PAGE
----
What information curators have to do with the revenge of technology and synesthetic autism.
We spent the past week in sleep deprivation and intellectual overstimulation so you wouldn’t have to, reporting from TED 2011: The Rediscovery of Wonder and bringing back the most noteworthy highlights, soundbites and exclusive photos. Last week, we warmed up with 5 must-read books by some of this year’s speakers, and today we’re back with five more.
The pleasure of being right is one of the most universal human addictions and most of us spend an extraordinary amount of effort on avoiding or concealing wrongness. But error, it turns out, isn’t wrong. In fact, it’s not only what makes us human but also what enhances our capacity for empathy, optimism, courage and conviction. In Being Wrong: Adventures in the Margin of Error, Kathryn Schulz approaches the subject of wrongness with equal parts wit and rigor, eloquently blending philosophical inquiry with social psychology and neuroscience to examine how the mind works.
However disorienting, difficult, or humbling our mistakes might be, it is ultimately wrongness, not rightness, that can teach us who we are.” ~ Kathryn Schulz
From Shakespeare to Freud, Schulz examines some of history’s greatest thinkers’ perspectives on being wrong and emerges with a compelling counterpoint to our collective cultural aversion to wrongness, arguing instead that error is a precious gift that fuels everything from art to humor to scientific discovery and, perhaps most importantly, a transformative force of personal growth that we should embrace, not mask or stifle.
THE FILTER BUBBLE
As information continues to proliferate, how we sift and filter it is of increasing importance in making sense of the world and framing what matters in it. And while human information curators (cough cough…) are working hard to separate the signal from the noise, the reality is that much of our information diet is being force-fed to us by algorithms that track and profile us, custom-serving us an information menu very different from our neighbor’s. In The Filter Bubble: What the Internet Is Hiding from You, Eli Pariser offers an eye-opening investigation of how this ultra-personalization is controlling and limiting the information we’re exposed to.
We’ve moved to an age where the Internet is showing us what it thinks we want to see, but not necessarily what we need to see. [...] We need the new information gatekeepers to encode a sense of civic responsibility into algorithms.” ~ Eli Pariser
This is an increasingly urgent question: Is the responsibility of those who serve information to give us more of what we already like and believe, or to open our eyes to new perspectives? And if it’s all algorithmically driven, is there even a place for such responsibility? From the role of content curators as moral mitigators of algorithmic efficiency to the underbelly of Google’s powerful personalization engines, which look at 57 data points before they serve us custom-cut search query results, The Filter Bubble is a timely and critical read for the informed information consumer.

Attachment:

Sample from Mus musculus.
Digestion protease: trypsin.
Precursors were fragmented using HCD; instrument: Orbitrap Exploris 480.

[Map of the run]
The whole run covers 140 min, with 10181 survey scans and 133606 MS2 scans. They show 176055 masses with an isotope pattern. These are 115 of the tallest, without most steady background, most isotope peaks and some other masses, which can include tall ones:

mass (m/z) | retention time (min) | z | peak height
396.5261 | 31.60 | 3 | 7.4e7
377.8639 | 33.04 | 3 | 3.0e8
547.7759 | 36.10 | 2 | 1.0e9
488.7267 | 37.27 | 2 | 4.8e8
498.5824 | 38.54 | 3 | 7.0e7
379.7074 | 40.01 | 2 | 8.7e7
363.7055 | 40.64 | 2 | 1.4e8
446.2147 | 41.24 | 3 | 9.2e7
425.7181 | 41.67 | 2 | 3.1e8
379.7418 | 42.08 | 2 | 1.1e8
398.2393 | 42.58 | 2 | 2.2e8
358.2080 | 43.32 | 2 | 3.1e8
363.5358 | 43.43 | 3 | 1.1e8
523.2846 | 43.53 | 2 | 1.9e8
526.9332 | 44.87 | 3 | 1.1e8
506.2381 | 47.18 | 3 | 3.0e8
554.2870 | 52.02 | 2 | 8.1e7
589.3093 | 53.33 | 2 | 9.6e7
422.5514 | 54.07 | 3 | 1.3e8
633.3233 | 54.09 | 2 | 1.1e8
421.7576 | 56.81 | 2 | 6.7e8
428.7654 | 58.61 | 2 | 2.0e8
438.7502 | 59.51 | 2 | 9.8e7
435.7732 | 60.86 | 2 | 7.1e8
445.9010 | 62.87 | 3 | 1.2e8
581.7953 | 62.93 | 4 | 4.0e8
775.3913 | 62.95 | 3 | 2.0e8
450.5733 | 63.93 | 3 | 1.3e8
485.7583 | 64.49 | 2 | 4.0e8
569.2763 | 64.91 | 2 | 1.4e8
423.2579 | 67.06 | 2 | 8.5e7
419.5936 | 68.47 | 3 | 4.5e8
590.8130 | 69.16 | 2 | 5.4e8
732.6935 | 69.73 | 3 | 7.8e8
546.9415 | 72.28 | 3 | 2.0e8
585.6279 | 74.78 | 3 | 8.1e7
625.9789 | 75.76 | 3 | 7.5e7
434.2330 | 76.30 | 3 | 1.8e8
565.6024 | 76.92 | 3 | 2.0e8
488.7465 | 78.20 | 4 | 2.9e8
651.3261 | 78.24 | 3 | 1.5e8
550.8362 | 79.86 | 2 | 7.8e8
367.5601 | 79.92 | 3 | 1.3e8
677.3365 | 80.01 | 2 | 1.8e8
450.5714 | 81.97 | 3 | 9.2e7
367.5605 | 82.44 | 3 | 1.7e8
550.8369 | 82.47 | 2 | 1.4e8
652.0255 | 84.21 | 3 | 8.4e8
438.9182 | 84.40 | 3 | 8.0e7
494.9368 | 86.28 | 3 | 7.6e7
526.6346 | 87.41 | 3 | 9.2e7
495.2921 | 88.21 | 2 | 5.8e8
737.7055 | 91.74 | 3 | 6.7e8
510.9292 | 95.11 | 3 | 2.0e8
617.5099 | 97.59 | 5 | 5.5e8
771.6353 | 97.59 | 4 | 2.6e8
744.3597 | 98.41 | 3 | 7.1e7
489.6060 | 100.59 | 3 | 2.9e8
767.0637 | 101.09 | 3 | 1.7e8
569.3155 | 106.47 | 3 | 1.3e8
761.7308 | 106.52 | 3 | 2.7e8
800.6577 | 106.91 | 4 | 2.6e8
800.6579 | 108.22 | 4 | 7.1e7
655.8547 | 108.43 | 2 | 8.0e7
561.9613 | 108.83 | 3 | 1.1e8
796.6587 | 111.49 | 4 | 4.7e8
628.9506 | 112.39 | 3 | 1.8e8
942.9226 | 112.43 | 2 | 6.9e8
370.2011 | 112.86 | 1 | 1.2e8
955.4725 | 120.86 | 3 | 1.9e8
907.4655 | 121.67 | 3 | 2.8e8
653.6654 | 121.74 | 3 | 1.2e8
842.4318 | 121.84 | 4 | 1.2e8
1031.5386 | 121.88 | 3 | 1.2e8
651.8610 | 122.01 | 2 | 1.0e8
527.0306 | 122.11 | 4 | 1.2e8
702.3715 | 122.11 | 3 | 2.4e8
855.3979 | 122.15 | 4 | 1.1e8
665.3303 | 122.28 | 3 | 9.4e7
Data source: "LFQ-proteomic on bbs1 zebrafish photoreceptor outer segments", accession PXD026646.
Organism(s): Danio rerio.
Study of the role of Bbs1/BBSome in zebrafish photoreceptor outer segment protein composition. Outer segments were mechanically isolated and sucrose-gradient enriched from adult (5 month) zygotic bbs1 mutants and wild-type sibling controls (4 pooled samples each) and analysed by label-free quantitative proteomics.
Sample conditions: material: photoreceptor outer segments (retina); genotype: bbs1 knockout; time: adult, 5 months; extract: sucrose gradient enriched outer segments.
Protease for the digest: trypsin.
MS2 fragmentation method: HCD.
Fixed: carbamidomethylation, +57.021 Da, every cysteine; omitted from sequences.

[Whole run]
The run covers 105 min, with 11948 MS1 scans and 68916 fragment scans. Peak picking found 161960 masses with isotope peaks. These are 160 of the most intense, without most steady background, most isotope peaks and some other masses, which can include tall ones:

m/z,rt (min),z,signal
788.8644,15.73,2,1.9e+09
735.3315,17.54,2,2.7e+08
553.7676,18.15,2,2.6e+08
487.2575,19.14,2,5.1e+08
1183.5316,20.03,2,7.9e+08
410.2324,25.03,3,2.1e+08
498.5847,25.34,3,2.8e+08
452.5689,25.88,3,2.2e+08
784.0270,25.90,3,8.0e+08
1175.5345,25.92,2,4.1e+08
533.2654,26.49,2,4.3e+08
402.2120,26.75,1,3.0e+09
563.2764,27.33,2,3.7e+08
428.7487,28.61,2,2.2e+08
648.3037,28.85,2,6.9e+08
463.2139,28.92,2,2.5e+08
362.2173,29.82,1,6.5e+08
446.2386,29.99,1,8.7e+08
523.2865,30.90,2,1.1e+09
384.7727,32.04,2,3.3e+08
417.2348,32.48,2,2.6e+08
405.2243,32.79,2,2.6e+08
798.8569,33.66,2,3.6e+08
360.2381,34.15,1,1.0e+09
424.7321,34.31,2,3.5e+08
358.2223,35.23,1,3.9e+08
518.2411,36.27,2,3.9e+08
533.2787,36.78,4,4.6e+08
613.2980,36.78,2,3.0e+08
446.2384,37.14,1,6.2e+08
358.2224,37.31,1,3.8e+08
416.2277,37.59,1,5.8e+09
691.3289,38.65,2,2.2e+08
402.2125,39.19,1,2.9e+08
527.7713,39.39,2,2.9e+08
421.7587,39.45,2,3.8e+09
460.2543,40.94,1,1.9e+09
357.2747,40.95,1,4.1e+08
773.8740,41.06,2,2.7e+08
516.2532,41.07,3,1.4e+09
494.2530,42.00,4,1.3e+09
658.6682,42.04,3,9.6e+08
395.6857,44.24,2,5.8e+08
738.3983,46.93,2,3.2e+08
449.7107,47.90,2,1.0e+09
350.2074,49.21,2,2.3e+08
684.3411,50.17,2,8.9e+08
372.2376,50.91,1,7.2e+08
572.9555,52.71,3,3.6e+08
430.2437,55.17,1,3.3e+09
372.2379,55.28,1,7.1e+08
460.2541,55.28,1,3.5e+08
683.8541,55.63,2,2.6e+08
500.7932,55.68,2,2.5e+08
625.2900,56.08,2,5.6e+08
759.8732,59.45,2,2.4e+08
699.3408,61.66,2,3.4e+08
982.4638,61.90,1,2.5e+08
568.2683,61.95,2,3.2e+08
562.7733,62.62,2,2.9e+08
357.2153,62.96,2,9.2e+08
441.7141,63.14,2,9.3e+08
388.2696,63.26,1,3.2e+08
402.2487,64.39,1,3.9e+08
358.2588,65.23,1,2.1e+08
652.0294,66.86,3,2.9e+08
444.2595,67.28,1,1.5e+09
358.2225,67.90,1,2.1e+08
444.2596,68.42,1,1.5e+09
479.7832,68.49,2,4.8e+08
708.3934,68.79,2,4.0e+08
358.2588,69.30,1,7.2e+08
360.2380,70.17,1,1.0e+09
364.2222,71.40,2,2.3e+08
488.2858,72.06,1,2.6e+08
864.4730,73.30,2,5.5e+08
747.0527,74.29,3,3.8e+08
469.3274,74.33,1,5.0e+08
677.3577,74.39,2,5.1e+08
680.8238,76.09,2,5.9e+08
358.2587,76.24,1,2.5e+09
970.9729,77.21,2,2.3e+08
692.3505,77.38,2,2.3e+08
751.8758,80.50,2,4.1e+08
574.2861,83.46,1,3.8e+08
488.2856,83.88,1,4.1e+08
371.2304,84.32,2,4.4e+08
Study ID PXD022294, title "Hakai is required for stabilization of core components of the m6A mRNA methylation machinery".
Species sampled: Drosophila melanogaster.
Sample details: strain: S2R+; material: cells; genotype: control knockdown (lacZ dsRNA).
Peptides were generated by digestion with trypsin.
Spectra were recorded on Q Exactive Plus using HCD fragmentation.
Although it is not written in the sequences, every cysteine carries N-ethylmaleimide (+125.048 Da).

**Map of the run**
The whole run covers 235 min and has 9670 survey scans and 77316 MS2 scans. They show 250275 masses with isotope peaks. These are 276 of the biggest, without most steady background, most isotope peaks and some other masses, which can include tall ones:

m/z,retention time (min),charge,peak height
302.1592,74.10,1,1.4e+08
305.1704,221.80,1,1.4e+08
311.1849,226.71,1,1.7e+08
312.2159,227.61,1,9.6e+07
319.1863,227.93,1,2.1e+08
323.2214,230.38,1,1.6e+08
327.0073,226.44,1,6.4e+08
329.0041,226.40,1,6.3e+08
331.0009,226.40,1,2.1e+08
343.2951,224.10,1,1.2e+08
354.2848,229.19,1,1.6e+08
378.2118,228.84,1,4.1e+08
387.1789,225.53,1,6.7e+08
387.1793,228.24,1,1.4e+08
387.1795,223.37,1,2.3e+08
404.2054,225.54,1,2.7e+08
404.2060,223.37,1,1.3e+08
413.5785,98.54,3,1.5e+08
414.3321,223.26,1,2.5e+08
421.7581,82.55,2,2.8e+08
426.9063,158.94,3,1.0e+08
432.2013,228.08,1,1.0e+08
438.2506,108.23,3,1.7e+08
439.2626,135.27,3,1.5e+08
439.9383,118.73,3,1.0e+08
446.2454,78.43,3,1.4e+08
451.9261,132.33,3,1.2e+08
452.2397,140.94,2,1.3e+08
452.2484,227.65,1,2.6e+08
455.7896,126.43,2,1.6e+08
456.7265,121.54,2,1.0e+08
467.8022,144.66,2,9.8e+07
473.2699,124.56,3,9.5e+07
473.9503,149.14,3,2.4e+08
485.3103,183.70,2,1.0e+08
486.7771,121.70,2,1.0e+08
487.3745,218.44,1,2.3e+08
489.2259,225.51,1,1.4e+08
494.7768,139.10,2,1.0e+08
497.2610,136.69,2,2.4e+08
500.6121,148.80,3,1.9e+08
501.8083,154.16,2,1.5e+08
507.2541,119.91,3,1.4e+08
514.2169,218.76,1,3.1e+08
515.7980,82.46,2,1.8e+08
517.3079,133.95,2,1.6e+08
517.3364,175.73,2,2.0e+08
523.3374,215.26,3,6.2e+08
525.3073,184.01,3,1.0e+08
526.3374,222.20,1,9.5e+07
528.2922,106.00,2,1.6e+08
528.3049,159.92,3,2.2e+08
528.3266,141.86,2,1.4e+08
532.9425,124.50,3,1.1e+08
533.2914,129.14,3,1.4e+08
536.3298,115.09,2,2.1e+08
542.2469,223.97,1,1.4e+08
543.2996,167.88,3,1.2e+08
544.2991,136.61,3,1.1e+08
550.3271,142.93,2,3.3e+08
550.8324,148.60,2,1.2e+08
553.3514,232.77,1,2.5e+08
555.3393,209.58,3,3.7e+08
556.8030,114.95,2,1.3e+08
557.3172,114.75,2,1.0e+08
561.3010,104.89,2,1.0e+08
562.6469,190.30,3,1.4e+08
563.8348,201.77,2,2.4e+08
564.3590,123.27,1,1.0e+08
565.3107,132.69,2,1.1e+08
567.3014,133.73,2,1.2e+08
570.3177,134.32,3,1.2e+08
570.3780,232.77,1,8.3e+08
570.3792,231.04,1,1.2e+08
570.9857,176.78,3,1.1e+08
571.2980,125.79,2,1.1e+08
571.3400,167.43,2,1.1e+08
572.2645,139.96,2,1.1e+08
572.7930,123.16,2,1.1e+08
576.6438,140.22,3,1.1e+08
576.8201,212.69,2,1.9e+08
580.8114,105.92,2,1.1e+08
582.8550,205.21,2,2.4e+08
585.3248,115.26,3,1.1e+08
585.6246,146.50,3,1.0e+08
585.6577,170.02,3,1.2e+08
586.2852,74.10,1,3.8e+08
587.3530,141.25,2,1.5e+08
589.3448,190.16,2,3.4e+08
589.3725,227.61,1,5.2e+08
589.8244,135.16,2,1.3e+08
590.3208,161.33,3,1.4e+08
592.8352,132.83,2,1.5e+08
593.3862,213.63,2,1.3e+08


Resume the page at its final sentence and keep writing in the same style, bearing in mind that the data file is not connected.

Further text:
Nearly 15 years old, science historian Edward Tenner’s Why Things Bite Back: Technology and the Revenge of Unintended Consequences remains an essential exploration of what the author calls the “revenge effects” of technology — the unintended negative consequences of technological innovation. From oil spills to computer-induced carpal tunnel syndrome to the mass extermination of birds, Tenner draws on a wide range of everyday examples to deliver a thought-provoking study of Murphy’s Law as a grounding cautionary tale, even more important today in the midst of our blind techno-lust.
MAPS OF TIME
Astro-historian David Christian is considered the founding father of the Big History movement — the notion that in order to fully understand human history, we must integrate it with all disciplines and contextualize it in the larger history of time itself. Maps of Time: An Introduction to Big History is Christian’s ambitious effort to synthesize the universe’s 13 billion years in a single volume, spanning nearly 600 pages and featuring 45 stunning black-and-white illustrations and 9 beautiful maps.
We can share what we learn with such precision that it can outlast the individual and remain in our collective memory. That’s why we have a history. I call this ability ‘collective learning.’ It’s what makes us different.” ~ David Christian
Though certainly non-exhaustive — after all, how could one possibly compress the entire spectrum of existence into a single tome, however formidable its size? — the book is an excellent primer for macro-history and a necessary foundation for deeper understanding of our place in the universe.
Daniel Tammet is a high-functioning autistic savant with Asperger’s syndrome, capable of extraordinary feats of computation and memory, from learning Icelandic in a single week to breaking the European record by reciting the number pi up to the 22,514th digit. The 32-year-old Brit also has synesthesia, the rare neurological crossing of the senses that enables one to “see” music, “hear” color, or experience letters and numbers with motion and texture, which makes him one of only about 50 people living in the world today with both synesthesia and autism.
Born On A Blue Day: Inside the Extraordinary Mind of an Autistic Savant offers a rare and fascinating look at this superhuman brain and how it goes through the human world.
Our personal perceptions are at the heart of how we acquire knowledge.” ~ Daniel Tammet
From the challenges of sustaining a long-term romantic relationship to the realization of being gay to the entrepreneurship of turning his unusual life into a living by building an online language-learning system, the book is a powerful perspective-shift as Tammet transcends the pathology of his condition to deliver eloquent and highly engaging storytelling that leaves you with equal parts awe and empathy.